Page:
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More and more, people convert attic spaces into flexible living spaces. Maybe you need an extra bedroom, an office space away from the kids, or a playroom that contains everyday kid messes. But converting such a large space can be intimidating. So where do you start?
When you decide to convert your attic, make sure that your plans are safe and legal. Your architect and contractor will know the latest coding laws for your area. Also, ask your local zoning office for help.
To start, remember this easy rule of sevens: When finished, half or more of your attic must measure seven feet high or more. The space must also measure at least seven feet wide. The entire space needs to be 70 square feet at minimum. Talk to your building contractor to determine how your space can fit these regulations.
A pull-down ladder may not follow fire codes or other safety requirements. Also, pull-down ladders are less convenient than a traditional staircase. If you have to pull down a ladder every single time you want to go upstairs, you may avoid the attic altogether.
If you need to install a staircase, consider a switchback style. Switchbacks use a bit more square footage than traditional, straight-run stairs, but a switchback's square shape may still fit more easily into awkward spaces. Just make sure the landing accommodates any furniture you plan to take upstairs.
Plumbing, Electric, Climate Control
You may not need to expand your house's plumbing, but if you do, save money by placing your addition close to your current plumbing system's center if possible.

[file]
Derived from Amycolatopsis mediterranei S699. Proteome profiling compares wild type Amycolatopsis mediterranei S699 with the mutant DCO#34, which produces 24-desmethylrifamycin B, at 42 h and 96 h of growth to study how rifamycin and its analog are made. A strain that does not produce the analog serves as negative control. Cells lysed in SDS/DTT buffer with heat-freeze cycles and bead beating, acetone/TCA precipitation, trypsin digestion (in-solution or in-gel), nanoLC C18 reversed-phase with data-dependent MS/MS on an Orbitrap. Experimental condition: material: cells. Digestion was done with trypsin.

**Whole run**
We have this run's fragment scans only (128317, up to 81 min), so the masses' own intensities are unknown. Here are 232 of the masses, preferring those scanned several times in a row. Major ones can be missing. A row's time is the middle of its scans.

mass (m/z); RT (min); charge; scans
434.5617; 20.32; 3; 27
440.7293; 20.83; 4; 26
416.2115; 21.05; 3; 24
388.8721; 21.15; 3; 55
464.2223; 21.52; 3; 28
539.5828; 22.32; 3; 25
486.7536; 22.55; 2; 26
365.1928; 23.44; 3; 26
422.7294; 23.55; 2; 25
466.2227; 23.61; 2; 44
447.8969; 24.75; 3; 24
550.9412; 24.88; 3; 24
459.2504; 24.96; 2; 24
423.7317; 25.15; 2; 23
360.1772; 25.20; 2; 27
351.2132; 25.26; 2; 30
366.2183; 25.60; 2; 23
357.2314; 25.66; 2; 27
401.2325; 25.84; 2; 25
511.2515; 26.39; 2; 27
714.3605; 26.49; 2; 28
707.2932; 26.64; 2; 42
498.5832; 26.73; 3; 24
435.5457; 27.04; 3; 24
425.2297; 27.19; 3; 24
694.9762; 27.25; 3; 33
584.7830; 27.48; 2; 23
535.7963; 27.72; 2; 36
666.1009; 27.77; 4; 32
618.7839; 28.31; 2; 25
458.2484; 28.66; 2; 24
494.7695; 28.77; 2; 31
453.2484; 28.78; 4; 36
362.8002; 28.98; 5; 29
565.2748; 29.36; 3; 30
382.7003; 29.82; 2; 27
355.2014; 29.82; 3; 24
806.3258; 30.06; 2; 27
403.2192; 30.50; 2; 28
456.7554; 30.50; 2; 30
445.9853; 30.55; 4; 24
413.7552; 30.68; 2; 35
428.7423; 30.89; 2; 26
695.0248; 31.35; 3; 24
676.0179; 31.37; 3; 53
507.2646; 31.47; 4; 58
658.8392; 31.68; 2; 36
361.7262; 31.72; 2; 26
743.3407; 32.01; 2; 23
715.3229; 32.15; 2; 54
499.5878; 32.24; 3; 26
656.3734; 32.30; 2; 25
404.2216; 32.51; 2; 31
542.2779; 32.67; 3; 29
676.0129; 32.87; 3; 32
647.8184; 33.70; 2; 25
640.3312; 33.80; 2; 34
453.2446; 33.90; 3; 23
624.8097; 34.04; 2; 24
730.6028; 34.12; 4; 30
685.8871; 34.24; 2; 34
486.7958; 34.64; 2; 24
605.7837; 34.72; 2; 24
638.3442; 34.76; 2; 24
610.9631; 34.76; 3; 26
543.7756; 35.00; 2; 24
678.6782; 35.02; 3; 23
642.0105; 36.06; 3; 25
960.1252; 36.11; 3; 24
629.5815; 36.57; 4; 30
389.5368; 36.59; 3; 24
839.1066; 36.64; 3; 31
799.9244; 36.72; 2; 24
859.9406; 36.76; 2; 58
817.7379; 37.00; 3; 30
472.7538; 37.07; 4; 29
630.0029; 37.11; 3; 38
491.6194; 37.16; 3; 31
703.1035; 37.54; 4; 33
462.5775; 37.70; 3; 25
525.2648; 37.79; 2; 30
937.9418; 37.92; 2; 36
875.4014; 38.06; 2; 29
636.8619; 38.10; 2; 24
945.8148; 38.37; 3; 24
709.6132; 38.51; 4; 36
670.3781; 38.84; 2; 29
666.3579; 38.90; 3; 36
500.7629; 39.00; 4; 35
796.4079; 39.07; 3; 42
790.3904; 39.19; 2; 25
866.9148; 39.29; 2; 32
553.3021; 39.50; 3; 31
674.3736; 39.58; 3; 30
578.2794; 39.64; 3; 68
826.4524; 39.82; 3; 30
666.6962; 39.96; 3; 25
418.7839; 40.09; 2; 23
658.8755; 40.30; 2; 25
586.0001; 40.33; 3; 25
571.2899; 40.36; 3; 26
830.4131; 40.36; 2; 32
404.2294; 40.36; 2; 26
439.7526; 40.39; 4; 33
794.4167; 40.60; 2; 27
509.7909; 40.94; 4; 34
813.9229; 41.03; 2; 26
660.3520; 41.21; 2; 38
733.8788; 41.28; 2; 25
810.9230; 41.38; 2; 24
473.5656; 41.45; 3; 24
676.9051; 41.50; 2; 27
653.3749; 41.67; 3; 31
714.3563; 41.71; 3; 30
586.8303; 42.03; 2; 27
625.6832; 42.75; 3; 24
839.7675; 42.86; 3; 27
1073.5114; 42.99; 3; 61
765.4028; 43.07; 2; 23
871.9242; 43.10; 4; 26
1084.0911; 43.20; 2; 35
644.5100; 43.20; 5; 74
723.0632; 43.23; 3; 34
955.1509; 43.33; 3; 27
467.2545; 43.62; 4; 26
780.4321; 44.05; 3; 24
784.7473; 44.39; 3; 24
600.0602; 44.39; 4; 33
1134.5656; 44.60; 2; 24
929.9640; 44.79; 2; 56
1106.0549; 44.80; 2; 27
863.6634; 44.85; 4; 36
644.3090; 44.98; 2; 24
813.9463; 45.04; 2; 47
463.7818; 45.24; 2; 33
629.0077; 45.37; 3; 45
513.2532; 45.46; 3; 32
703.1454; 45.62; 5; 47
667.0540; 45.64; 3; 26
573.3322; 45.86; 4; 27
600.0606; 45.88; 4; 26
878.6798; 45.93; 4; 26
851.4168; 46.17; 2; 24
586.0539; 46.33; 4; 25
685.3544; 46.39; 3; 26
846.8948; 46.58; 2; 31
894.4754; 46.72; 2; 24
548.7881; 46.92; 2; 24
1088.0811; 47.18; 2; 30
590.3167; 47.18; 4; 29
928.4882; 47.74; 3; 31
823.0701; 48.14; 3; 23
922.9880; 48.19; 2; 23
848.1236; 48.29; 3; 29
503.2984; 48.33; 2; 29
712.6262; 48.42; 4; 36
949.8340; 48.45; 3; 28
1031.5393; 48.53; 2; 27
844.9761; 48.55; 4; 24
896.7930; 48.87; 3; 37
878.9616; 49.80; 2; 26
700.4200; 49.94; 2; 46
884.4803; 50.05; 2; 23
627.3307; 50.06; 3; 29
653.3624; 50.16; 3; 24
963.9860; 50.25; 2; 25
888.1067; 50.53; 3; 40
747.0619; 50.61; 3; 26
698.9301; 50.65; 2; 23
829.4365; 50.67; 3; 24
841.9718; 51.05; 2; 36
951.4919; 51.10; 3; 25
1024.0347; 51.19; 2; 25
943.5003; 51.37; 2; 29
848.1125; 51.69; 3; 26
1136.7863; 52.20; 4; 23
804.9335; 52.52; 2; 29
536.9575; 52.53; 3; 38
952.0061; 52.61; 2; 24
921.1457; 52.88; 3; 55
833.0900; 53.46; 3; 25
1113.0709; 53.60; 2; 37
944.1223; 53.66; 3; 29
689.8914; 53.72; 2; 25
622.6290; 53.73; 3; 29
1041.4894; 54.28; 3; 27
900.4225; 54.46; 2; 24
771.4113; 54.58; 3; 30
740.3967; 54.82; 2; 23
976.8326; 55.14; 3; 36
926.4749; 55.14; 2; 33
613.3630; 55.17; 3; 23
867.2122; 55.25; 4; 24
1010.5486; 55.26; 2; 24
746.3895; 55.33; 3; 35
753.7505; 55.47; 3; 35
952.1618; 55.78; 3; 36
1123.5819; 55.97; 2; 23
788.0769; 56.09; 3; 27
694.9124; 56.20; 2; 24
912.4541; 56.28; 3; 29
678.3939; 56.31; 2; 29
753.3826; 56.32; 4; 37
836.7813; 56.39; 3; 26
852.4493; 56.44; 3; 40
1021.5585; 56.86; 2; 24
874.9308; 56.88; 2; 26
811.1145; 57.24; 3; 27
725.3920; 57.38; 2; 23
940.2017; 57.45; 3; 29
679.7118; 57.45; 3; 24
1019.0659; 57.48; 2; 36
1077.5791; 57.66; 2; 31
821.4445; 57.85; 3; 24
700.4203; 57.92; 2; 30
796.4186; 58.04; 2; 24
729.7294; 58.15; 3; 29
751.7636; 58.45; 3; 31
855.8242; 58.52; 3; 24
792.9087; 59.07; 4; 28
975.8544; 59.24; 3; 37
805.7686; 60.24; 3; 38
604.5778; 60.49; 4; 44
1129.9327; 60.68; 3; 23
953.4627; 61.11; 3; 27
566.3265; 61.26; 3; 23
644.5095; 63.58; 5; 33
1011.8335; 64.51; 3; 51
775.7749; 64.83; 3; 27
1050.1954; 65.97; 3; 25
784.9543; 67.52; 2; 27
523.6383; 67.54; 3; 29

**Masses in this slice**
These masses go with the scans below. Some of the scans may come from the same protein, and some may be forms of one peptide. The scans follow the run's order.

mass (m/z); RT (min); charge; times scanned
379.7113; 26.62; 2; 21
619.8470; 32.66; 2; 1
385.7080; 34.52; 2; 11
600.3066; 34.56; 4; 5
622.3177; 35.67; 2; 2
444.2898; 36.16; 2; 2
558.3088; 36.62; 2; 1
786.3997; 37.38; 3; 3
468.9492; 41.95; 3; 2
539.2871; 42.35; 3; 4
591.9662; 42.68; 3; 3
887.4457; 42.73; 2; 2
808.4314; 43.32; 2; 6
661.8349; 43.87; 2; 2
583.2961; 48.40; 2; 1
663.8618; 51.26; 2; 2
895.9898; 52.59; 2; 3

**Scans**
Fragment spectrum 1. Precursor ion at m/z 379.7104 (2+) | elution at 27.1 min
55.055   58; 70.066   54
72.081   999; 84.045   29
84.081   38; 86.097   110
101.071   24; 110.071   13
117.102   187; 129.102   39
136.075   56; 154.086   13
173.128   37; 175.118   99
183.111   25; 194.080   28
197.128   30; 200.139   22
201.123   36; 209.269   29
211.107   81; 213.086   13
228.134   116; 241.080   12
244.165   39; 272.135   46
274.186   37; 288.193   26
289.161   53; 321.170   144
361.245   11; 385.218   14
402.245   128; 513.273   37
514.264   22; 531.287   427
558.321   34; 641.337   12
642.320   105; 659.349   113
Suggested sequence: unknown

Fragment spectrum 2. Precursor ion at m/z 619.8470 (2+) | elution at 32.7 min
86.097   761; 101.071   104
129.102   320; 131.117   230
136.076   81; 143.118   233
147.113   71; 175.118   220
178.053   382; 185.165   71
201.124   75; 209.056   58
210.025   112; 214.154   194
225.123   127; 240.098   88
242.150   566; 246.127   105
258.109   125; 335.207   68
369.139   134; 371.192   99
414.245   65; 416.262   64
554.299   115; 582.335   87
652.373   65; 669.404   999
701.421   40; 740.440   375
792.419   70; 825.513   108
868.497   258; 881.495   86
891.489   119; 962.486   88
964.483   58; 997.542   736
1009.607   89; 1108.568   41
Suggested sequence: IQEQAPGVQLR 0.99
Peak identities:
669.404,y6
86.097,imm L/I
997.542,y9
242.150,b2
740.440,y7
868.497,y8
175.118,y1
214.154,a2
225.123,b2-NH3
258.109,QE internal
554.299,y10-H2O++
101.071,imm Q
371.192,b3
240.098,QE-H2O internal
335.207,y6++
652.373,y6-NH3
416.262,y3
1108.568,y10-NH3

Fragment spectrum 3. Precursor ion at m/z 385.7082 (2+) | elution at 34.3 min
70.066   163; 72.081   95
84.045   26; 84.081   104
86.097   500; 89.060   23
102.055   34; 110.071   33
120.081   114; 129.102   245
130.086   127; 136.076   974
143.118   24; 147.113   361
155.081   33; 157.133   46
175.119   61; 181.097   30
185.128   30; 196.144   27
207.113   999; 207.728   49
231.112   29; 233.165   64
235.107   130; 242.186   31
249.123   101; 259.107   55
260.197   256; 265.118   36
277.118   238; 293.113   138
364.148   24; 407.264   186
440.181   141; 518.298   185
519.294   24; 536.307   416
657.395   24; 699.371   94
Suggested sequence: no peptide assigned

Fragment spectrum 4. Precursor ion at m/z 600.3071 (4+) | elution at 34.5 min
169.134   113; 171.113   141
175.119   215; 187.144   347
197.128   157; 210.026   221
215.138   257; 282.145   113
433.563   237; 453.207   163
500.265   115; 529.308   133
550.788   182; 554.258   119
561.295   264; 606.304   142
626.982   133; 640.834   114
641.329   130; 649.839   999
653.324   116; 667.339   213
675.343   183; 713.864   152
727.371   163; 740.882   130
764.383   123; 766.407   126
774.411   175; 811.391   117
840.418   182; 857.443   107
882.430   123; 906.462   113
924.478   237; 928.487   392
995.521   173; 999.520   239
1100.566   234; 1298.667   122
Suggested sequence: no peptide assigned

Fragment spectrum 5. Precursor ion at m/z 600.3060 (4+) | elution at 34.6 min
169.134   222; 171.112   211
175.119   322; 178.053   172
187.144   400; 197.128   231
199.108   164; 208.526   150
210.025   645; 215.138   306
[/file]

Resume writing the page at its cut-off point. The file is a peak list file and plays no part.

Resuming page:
For electric, chat with a licensed electrician. He or she will tell you whether or not your house's breaker system can handle an attic addition. If so, you'll have no trouble running wires through the attic space. If not, plan for significant electrical work. Your electrician will spell out all the details.
For climate control, first consider how you want to insulate the space. The attic acts as a critical insulation barrier between your home and the outdoors. If you've ever taken a trip into the attic in the middle of the winter for some holiday decorations, you know just how cold attics can get-and how hot they are in summer months.
Talk with a specialist about expanding your HVAC system if needed. If not, a window AC unit and baseboard heating may suffice.
A finished attic living space weighs a lot more than mere attic storage. Hire an engineer to inspect your house's foundation and framework, ensuring that all infrastructure can handle the extra weight.
Chances are, your attic will need modifications to strengthen the framework. Rafters are fairly simple to work with and modify to fit your needs. Whether your attic features stick framing or traditional trusses, your professional contractor can help you figure out exactly what you need to do for strong support.
A typical attic doesn't generally have any Windows. You may not think you need any up there, but Windows help any space feel homey and comfortable, as well as brighter and bigger. Windows also provide an escape route during any possible emergencies.